During her presentation, Waldorf discussed specific case studies including the patient’s presenting complaint, respective solution (e.g., where to treat, with what, how much, and over what period of time), and the results.

Dermatology Foundation. (Spring 2015). A practical approach to soft tissue augmentation based on art, science, and economics by Heidi A. Waldorf, MD. Dermatology Focus 34(1), 17-18. Retrieved October 17, 2015, from http://dermatologyfoundation.org/pdf/pubs/DF_Spring_2015.pdf.

Nonablative Laser Treatments: A Review

Murad Alam, MD and his team evaluated histologic and tissue effects of nonablative laser therapy in a review of the literature published in Lasers in Surgery and Medicine. The data reviewed by the researchers was accessed via MEDline during the years 1995 to 2003 and from unpublished reports presented at major national meetings. The focus of the review was to better understand the clinical efficacy of nonablative treatments.

The type of devices reviewed included the KTP laser (with 1,064 nm Nd:YAG); pulsed-dye laser; intense pulsed light device; diode laser (980 nm); Nd:YAG laser (1,064 nm), Q-Switched; Nd:YAG laser (1,320 nm); diode laser (1,450 nm); Er:Glass laser; and the Er:YAG laser.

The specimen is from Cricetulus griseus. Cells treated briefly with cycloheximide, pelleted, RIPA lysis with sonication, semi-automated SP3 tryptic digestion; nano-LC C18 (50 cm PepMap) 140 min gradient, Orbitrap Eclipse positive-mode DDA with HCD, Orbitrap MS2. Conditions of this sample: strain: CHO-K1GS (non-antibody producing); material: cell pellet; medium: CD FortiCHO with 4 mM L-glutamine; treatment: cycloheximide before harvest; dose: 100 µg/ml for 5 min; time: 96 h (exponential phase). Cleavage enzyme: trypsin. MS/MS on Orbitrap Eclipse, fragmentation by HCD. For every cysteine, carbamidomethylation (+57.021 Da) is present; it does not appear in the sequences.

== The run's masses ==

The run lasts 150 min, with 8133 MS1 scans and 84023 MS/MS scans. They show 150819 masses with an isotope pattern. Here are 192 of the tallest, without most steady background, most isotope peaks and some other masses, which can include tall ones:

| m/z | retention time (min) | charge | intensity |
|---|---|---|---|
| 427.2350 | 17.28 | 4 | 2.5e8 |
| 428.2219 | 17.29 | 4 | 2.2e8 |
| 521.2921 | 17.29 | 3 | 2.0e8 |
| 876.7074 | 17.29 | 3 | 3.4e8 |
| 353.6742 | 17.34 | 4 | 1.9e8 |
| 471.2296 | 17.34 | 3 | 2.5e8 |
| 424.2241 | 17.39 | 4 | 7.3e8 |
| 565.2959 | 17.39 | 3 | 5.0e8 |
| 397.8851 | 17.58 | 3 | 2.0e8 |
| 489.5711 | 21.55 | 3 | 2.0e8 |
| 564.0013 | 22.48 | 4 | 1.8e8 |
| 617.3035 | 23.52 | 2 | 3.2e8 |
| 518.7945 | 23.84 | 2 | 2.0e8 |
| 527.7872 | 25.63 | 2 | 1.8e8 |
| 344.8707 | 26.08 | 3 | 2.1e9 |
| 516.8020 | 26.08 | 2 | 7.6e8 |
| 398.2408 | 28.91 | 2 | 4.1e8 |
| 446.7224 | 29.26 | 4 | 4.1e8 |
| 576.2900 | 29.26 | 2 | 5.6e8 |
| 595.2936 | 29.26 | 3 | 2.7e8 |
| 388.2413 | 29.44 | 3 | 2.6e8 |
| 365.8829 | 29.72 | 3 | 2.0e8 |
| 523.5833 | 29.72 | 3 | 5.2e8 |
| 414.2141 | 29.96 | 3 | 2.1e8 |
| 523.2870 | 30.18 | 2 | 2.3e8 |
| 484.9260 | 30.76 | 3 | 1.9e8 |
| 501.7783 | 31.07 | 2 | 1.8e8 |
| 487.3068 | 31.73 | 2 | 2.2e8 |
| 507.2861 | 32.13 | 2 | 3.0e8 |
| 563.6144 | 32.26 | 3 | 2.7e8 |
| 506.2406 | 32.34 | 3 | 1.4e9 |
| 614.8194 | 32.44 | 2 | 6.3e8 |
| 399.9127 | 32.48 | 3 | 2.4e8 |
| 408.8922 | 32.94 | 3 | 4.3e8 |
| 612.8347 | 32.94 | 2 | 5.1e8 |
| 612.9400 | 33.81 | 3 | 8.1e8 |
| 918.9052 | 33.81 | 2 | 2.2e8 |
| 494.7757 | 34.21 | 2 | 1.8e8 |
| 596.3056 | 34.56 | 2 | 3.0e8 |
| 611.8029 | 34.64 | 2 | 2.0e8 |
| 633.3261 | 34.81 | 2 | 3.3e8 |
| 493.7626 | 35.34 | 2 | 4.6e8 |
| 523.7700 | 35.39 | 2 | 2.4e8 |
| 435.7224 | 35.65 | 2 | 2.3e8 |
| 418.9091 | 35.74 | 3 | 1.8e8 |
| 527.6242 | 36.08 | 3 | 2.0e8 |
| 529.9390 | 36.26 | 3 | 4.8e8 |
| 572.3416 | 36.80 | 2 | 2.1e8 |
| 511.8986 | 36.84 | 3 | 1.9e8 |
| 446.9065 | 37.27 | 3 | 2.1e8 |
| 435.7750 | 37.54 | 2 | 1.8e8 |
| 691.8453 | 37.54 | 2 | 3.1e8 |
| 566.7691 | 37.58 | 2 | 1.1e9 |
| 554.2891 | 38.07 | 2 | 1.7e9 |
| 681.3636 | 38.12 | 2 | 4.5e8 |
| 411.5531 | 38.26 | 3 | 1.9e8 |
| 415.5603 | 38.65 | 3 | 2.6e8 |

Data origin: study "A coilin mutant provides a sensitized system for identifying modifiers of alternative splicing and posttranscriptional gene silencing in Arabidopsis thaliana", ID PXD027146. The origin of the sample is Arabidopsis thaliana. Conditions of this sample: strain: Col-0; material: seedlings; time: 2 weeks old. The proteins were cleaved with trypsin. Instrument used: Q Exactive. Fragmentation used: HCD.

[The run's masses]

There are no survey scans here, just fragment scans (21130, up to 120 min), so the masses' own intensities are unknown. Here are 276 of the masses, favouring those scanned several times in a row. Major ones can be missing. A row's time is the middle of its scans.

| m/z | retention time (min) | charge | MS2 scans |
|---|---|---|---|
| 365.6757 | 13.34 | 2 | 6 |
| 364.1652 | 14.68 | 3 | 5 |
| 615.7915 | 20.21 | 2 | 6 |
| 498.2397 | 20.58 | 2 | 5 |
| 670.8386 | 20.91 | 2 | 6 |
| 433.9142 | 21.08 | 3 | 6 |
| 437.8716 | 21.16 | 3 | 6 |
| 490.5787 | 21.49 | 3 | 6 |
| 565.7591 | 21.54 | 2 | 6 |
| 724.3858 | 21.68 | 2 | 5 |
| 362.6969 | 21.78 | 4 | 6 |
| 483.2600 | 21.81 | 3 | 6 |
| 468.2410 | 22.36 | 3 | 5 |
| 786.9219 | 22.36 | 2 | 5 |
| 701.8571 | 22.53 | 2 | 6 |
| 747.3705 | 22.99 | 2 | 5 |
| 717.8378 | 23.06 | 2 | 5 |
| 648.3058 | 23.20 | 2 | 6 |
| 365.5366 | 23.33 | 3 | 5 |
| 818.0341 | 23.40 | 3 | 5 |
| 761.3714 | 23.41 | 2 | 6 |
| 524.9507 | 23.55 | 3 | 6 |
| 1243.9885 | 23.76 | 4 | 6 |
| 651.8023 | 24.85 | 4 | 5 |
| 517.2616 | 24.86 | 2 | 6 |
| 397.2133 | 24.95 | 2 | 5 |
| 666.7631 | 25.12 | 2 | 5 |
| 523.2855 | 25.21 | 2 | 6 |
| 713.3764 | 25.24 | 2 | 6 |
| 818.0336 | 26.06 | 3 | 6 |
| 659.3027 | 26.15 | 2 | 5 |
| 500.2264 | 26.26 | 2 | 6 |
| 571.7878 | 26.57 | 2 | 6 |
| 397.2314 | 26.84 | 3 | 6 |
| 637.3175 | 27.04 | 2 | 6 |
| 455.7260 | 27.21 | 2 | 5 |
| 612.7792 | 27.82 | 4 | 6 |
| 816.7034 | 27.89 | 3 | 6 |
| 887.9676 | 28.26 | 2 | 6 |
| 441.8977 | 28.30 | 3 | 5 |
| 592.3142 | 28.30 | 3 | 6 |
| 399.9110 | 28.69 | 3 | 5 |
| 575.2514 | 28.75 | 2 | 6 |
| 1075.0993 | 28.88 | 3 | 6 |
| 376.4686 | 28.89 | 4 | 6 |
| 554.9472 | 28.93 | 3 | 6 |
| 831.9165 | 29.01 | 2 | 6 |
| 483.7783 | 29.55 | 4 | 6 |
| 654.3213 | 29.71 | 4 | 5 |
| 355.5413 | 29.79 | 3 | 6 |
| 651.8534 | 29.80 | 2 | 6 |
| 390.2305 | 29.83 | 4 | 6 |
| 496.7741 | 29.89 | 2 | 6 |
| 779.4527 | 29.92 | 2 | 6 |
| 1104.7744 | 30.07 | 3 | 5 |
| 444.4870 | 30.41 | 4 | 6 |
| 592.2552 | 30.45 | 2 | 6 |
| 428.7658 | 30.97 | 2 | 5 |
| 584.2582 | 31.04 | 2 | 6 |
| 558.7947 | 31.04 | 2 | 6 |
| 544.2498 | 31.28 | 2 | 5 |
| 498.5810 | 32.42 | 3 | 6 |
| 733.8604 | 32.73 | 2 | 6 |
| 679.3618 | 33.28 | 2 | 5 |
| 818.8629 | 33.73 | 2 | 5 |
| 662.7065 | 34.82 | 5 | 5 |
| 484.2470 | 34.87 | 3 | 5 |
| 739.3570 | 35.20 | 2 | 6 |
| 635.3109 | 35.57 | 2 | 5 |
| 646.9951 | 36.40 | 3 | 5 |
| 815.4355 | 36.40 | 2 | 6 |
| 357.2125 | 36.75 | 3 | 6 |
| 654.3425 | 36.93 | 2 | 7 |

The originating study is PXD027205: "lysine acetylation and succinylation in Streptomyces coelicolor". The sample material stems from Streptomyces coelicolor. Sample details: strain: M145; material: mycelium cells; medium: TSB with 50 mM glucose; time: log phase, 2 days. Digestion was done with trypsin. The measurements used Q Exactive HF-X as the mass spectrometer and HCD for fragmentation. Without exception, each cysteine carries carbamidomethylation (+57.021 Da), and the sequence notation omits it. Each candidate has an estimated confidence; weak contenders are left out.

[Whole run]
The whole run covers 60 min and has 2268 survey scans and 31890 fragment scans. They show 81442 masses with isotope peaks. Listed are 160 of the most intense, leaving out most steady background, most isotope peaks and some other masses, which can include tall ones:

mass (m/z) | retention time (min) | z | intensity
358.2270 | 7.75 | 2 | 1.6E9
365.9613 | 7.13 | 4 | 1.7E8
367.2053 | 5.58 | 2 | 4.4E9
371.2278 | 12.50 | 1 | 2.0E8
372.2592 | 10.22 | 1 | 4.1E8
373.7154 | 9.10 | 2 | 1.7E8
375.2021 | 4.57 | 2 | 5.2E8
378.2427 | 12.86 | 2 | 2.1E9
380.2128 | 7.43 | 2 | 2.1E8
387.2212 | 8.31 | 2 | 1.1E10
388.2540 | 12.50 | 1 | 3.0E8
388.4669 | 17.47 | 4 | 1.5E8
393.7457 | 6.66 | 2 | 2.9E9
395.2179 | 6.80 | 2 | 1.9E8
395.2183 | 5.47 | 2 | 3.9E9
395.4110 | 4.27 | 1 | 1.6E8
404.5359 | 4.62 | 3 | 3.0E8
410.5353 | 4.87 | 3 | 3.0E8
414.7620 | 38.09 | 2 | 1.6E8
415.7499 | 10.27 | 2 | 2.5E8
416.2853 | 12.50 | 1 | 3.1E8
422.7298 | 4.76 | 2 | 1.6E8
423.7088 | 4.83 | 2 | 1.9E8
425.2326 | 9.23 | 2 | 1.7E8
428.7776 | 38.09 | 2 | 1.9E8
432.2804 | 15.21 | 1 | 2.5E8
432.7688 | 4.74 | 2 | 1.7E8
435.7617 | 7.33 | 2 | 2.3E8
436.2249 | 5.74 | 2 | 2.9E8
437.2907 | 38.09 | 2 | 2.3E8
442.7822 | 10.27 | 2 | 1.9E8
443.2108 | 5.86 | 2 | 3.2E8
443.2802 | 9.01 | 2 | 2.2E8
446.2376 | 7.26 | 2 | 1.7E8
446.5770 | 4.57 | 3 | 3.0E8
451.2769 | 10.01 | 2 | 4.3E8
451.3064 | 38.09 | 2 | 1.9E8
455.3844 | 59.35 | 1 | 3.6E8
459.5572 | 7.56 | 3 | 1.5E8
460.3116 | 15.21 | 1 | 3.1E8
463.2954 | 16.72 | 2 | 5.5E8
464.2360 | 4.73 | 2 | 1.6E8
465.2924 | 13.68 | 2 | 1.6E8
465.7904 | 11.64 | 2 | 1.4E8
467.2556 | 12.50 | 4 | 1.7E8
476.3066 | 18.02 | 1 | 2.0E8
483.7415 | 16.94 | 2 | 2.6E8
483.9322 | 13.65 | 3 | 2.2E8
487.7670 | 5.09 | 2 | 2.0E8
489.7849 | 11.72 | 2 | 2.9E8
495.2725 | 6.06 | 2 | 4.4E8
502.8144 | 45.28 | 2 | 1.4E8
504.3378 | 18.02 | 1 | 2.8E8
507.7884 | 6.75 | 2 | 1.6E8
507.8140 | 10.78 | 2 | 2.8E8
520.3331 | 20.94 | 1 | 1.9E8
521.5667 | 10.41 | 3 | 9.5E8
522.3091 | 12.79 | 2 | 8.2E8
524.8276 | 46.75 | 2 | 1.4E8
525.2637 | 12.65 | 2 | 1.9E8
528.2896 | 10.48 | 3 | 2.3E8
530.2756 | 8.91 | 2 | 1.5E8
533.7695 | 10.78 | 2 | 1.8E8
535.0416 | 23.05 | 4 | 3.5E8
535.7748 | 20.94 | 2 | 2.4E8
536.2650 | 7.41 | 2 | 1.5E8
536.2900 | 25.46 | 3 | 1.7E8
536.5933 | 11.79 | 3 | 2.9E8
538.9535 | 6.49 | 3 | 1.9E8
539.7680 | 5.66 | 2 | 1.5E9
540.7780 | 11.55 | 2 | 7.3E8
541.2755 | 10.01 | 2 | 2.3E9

Most of the studies that evaluated these lasers included a subjective comparison of pre- and post-treatment histology using H&E or special stains. The post-treatment biopsies were usually obtained at a few time points. Most of the data was anecdotal making it difficult to substantiate many of the conclusions. 

The generalizations that can be drawn about tissue effects associated with nonablative laser treatment include:
1. Laser treatments that are used in combination with epidermal pre- or post-cooling can protect the epidermis from ablation, but it can also deliver a thermal injury to the dermis. The depth of the dermal injury may be increased if greater epidermal cooling is applied simultaneously.
2. Thermal injury to the dermis affects the vasculature, which causes a cascade of inflammatory events, including up-regulation of collagen expression and fibroblastic proliferation.